By Erik Skinner
On a muggy Monday morning in Music City, NCSL’s Health Program kicked off its general sessions for the 2019 Legislative Summit.
Oral health was the topic. Exploring oral health policies that maximize state efforts to improve access and increase quality of care was the goal. Expert speakers included Marko Vujicic, a world-renowned health economist and vice president of the American Dental Association’s (ADA) Health Policy Institute, and Marcia Brand, a national expert on oral health programs with decades of experience in Congress and various federal health agencies, currently a senior advisory for the DentaQuest Partnership for Oral Health Advancement.
Vujicic kicked off the meeting by discussing national trends in oral health care regarding coverage, utilization and access. He described the concept of changing the value proposition when policymakers discuss investments and commitments to oral health. Data from the ADA’s Health Policy Institute includes:
- 29% of low-income survey respondents reported that the appearance of their mouth affects their ability to interview for a job.
- 20% of low-income survey respondents reported that their mouth and teeth are in poor condition.
- 46% of high-income adults report the overall condition of their mouth as very good, compared to 15% of low-income adults.
There are differences in the rates of utilization for annual dental visits for children, dental visits for the elderly and emergency department visits for adults. Public versus private coverage, socioeconomic status, rural/urban residence and race often drive these differences.
State data collection for type of insurance coverage, insurance utilization and dental emergency department utilization is of interest to policymakers looking to identify the most pressing oral health challenges in their states. The information is also relevant to conversations about projecting the future supply of dental providers and modeling the fiscal impact of oral health policy proposals.
Brand led the session into a discussion of specific oral health efforts underway in the states. States are engaged in many efforts to increase access by supporting provider reimbursement, providing extensive oral health care to children, improving dental public health infrastructure and supporting oral health efforts within maternal and child health programs.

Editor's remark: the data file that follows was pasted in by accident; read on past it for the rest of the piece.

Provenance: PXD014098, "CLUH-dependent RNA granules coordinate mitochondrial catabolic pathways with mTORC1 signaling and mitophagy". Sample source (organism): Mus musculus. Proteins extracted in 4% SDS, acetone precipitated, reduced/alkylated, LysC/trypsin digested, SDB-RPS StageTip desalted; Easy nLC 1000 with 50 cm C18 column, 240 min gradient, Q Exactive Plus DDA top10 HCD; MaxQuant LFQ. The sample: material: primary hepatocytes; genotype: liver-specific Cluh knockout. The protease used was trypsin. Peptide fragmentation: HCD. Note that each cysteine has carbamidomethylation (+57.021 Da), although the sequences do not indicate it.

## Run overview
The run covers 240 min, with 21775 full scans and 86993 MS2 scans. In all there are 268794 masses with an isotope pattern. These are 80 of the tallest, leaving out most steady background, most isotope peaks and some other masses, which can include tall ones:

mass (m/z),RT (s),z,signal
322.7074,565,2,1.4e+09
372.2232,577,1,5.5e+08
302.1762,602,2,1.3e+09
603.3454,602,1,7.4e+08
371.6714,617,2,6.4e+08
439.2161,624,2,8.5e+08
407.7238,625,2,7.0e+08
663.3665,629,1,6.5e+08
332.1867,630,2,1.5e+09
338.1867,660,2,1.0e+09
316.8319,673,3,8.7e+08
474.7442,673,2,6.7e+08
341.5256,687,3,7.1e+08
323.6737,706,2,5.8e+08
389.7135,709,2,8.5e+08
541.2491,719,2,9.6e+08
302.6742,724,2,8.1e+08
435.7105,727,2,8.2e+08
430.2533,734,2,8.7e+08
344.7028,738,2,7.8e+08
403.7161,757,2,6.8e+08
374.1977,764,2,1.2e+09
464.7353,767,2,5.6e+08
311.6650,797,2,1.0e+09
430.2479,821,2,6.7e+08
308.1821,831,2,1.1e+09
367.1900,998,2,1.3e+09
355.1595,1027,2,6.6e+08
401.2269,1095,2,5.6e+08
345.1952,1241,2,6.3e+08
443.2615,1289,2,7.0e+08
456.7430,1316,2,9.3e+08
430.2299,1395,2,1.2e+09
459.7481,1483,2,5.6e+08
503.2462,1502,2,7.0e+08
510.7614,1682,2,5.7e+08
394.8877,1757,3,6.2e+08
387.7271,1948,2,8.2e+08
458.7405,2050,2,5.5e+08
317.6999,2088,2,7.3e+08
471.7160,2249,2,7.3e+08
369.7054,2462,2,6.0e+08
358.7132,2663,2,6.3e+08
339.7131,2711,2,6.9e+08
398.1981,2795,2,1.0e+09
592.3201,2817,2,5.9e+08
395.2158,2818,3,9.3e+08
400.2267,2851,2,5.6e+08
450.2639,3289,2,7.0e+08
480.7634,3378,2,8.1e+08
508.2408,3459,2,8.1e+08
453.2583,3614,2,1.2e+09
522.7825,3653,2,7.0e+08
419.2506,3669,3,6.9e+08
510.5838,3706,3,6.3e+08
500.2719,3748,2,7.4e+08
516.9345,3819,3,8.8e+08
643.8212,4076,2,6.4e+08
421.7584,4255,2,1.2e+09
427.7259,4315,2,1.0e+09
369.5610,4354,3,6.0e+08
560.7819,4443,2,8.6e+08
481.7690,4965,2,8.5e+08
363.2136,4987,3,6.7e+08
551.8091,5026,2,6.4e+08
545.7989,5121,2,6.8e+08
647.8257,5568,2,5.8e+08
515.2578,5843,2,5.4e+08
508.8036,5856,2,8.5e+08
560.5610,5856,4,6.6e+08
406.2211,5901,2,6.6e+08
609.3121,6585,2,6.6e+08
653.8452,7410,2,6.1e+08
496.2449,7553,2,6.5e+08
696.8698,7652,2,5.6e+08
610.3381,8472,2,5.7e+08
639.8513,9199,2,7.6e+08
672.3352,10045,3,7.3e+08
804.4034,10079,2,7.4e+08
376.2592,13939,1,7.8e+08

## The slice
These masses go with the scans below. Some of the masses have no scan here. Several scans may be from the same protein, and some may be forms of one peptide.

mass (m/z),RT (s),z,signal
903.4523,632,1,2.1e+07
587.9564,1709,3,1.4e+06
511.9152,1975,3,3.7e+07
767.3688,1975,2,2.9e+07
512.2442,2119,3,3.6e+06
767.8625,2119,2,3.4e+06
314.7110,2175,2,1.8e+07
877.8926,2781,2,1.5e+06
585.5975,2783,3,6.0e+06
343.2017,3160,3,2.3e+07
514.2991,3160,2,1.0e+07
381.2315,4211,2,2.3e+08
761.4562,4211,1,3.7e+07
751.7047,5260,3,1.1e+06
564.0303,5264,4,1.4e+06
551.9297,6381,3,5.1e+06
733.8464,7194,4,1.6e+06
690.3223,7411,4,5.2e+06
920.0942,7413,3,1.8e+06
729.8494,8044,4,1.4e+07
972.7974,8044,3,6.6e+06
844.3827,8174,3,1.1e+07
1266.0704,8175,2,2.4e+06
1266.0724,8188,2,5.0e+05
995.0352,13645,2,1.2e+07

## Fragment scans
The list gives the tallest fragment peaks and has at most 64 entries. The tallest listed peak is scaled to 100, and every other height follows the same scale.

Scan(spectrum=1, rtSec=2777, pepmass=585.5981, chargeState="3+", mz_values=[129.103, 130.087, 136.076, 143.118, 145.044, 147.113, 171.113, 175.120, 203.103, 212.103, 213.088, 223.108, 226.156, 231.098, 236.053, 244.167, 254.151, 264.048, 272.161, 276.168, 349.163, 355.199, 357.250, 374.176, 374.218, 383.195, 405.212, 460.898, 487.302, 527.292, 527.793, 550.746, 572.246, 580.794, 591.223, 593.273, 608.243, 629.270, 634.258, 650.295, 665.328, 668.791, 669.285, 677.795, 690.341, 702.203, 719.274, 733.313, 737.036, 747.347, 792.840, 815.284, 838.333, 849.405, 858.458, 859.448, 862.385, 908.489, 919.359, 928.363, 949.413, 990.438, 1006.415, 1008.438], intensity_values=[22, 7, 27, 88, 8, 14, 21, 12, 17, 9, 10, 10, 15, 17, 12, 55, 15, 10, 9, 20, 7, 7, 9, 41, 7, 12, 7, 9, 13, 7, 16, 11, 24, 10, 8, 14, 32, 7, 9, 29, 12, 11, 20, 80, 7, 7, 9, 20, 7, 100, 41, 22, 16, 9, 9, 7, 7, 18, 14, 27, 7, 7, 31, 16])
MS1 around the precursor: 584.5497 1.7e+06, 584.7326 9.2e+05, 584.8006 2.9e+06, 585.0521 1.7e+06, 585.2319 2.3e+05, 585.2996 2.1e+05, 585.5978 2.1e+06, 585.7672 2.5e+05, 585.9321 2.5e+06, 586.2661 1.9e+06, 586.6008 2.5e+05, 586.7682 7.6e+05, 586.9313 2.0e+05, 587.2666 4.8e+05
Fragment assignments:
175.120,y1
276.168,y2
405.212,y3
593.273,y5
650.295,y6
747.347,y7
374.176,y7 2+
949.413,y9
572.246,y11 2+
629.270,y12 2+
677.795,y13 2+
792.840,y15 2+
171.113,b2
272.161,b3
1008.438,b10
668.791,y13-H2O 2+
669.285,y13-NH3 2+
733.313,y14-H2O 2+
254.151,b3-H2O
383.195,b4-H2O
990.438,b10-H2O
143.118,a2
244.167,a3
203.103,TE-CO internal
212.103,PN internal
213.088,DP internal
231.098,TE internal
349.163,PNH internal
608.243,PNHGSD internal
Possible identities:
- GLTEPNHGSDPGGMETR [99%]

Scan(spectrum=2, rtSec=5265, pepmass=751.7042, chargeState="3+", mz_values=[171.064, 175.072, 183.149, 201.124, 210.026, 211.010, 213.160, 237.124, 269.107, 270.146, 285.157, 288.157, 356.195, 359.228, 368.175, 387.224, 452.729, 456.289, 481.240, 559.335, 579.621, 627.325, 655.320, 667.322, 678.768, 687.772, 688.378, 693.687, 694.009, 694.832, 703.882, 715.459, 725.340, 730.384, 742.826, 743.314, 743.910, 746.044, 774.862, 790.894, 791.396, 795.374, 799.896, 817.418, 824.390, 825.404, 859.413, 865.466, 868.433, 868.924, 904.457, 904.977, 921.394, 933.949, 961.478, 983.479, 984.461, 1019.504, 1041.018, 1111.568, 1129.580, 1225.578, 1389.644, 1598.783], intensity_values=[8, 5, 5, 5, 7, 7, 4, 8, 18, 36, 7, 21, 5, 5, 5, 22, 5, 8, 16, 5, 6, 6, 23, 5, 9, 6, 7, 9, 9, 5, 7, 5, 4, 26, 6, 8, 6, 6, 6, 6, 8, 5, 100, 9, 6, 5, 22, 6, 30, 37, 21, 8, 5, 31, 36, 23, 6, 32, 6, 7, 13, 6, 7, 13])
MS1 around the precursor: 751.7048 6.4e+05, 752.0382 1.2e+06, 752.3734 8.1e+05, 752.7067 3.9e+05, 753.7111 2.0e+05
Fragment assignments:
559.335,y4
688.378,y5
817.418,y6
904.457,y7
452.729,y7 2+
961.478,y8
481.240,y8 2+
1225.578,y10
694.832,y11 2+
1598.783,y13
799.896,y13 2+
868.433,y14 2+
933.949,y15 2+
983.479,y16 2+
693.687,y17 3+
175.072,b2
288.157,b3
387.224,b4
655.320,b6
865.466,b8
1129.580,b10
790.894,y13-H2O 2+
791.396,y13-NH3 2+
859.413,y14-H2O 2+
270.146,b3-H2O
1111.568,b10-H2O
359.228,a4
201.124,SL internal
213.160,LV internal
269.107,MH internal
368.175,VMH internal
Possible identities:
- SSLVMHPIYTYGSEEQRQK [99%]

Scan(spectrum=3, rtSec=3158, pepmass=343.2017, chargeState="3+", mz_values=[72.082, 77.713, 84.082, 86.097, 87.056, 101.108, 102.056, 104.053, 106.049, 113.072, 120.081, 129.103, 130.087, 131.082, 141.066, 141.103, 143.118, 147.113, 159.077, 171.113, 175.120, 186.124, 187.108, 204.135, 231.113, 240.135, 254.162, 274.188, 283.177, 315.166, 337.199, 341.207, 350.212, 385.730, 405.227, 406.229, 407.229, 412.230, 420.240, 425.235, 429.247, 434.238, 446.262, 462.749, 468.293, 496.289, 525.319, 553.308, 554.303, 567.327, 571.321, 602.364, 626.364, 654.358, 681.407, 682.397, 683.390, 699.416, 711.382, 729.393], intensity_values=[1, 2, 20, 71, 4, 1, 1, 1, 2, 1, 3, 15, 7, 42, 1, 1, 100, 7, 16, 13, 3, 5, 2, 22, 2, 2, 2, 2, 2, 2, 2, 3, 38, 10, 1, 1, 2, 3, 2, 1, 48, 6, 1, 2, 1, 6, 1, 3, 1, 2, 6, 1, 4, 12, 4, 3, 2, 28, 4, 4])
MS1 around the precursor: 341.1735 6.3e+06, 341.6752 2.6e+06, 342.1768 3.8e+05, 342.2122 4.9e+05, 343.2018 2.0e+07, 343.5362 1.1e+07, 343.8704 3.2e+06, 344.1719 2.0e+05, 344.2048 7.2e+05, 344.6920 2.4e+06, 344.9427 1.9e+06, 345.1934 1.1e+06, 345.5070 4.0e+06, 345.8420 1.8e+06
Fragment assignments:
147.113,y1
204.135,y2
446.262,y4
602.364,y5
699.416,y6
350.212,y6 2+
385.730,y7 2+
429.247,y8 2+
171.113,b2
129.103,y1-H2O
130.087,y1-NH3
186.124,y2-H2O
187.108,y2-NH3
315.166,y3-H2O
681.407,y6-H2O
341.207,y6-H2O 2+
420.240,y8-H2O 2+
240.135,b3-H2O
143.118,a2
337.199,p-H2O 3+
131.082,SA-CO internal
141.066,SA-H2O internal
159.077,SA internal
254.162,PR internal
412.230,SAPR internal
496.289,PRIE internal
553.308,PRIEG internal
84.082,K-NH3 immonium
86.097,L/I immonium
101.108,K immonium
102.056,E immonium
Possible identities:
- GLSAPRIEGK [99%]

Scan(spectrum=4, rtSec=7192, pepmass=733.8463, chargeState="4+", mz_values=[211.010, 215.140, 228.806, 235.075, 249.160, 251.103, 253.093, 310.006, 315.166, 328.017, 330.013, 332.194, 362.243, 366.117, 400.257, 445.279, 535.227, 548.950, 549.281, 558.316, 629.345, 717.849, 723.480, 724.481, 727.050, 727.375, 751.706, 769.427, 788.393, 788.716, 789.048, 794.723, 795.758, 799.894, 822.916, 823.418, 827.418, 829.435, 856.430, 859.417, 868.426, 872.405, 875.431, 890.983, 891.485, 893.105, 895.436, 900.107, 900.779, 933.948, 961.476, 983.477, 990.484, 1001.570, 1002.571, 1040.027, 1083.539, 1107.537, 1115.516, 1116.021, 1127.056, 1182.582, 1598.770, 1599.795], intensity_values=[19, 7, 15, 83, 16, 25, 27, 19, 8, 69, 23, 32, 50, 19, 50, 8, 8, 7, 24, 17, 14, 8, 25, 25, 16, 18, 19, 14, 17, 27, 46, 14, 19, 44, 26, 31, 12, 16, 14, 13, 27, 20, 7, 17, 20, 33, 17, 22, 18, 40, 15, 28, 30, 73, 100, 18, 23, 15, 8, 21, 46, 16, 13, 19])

Colorado, Pennsylvania, Oregon and South Carolina participate in the MORE (Medical Oral Expanded Care) program, which uses a learning collaborative process to integrate oral health for children and adults through an interprofessional team. The program also tests optimal patient-centered referral systems between dental and primary care teams. In 2016, the pilot program expanded to include more states to test oral health integration strategies and the development of dental referral networks.
Brand also discussed innovative approaches to oral health in California, Oregon, Texas, Washington and West Virginia, including encouraging value-based care in oral health programs, establishing oral health surveillance systems and using telehealth technologies. State legislators can play a variety of roles in supporting oral health policy by:
- Proposing legislation.
- Serving as a convener of oral health stakeholders.
- Establishing a legislative oral health caucus within the legislature.
- Arranging or attending oral health days at the state capitol.
Senator Clarence Lam (D), a practicing physician from Maryland, pictured above, right, highlighted the importance of prevention by telling the tragic story of Deamonte Driver, a 12-year-old Maryland boy who died with a severe brain infection after his dental problems went untreated. Since then, Maryland has made significant gains in dental coverage for children and adults in the state.
Representative Steve Eliason (R-Utah), above left, summarized a series of bills he introduced to provide coverage and patient-centered care for the homeless, children with developmental disabilities and Medicaid-eligible beneficiaries in a substance use disorder (SUD) treatment program. For example, Utah HB 435 increased coverage, decreased rates of relapse and increased employment for the population with SUD. There was no cost to the state because the University of Utah School of Dentistry agreed to provide the dental care for free.
For related information and inquiries about state policy and oral health, contact Erik Skinner in NCSL’s Health Program.
LegisBrief: Oral Health Care in Rural America
LegisBrief: Oral Health and Pregnancy
Postcard: Dental Health Professional Shortage Areas
Session Slides: State Oral Health Efforts – Extracting Value and Improving Access
Erik Skinner is a policy associate in NCSL's Health Program.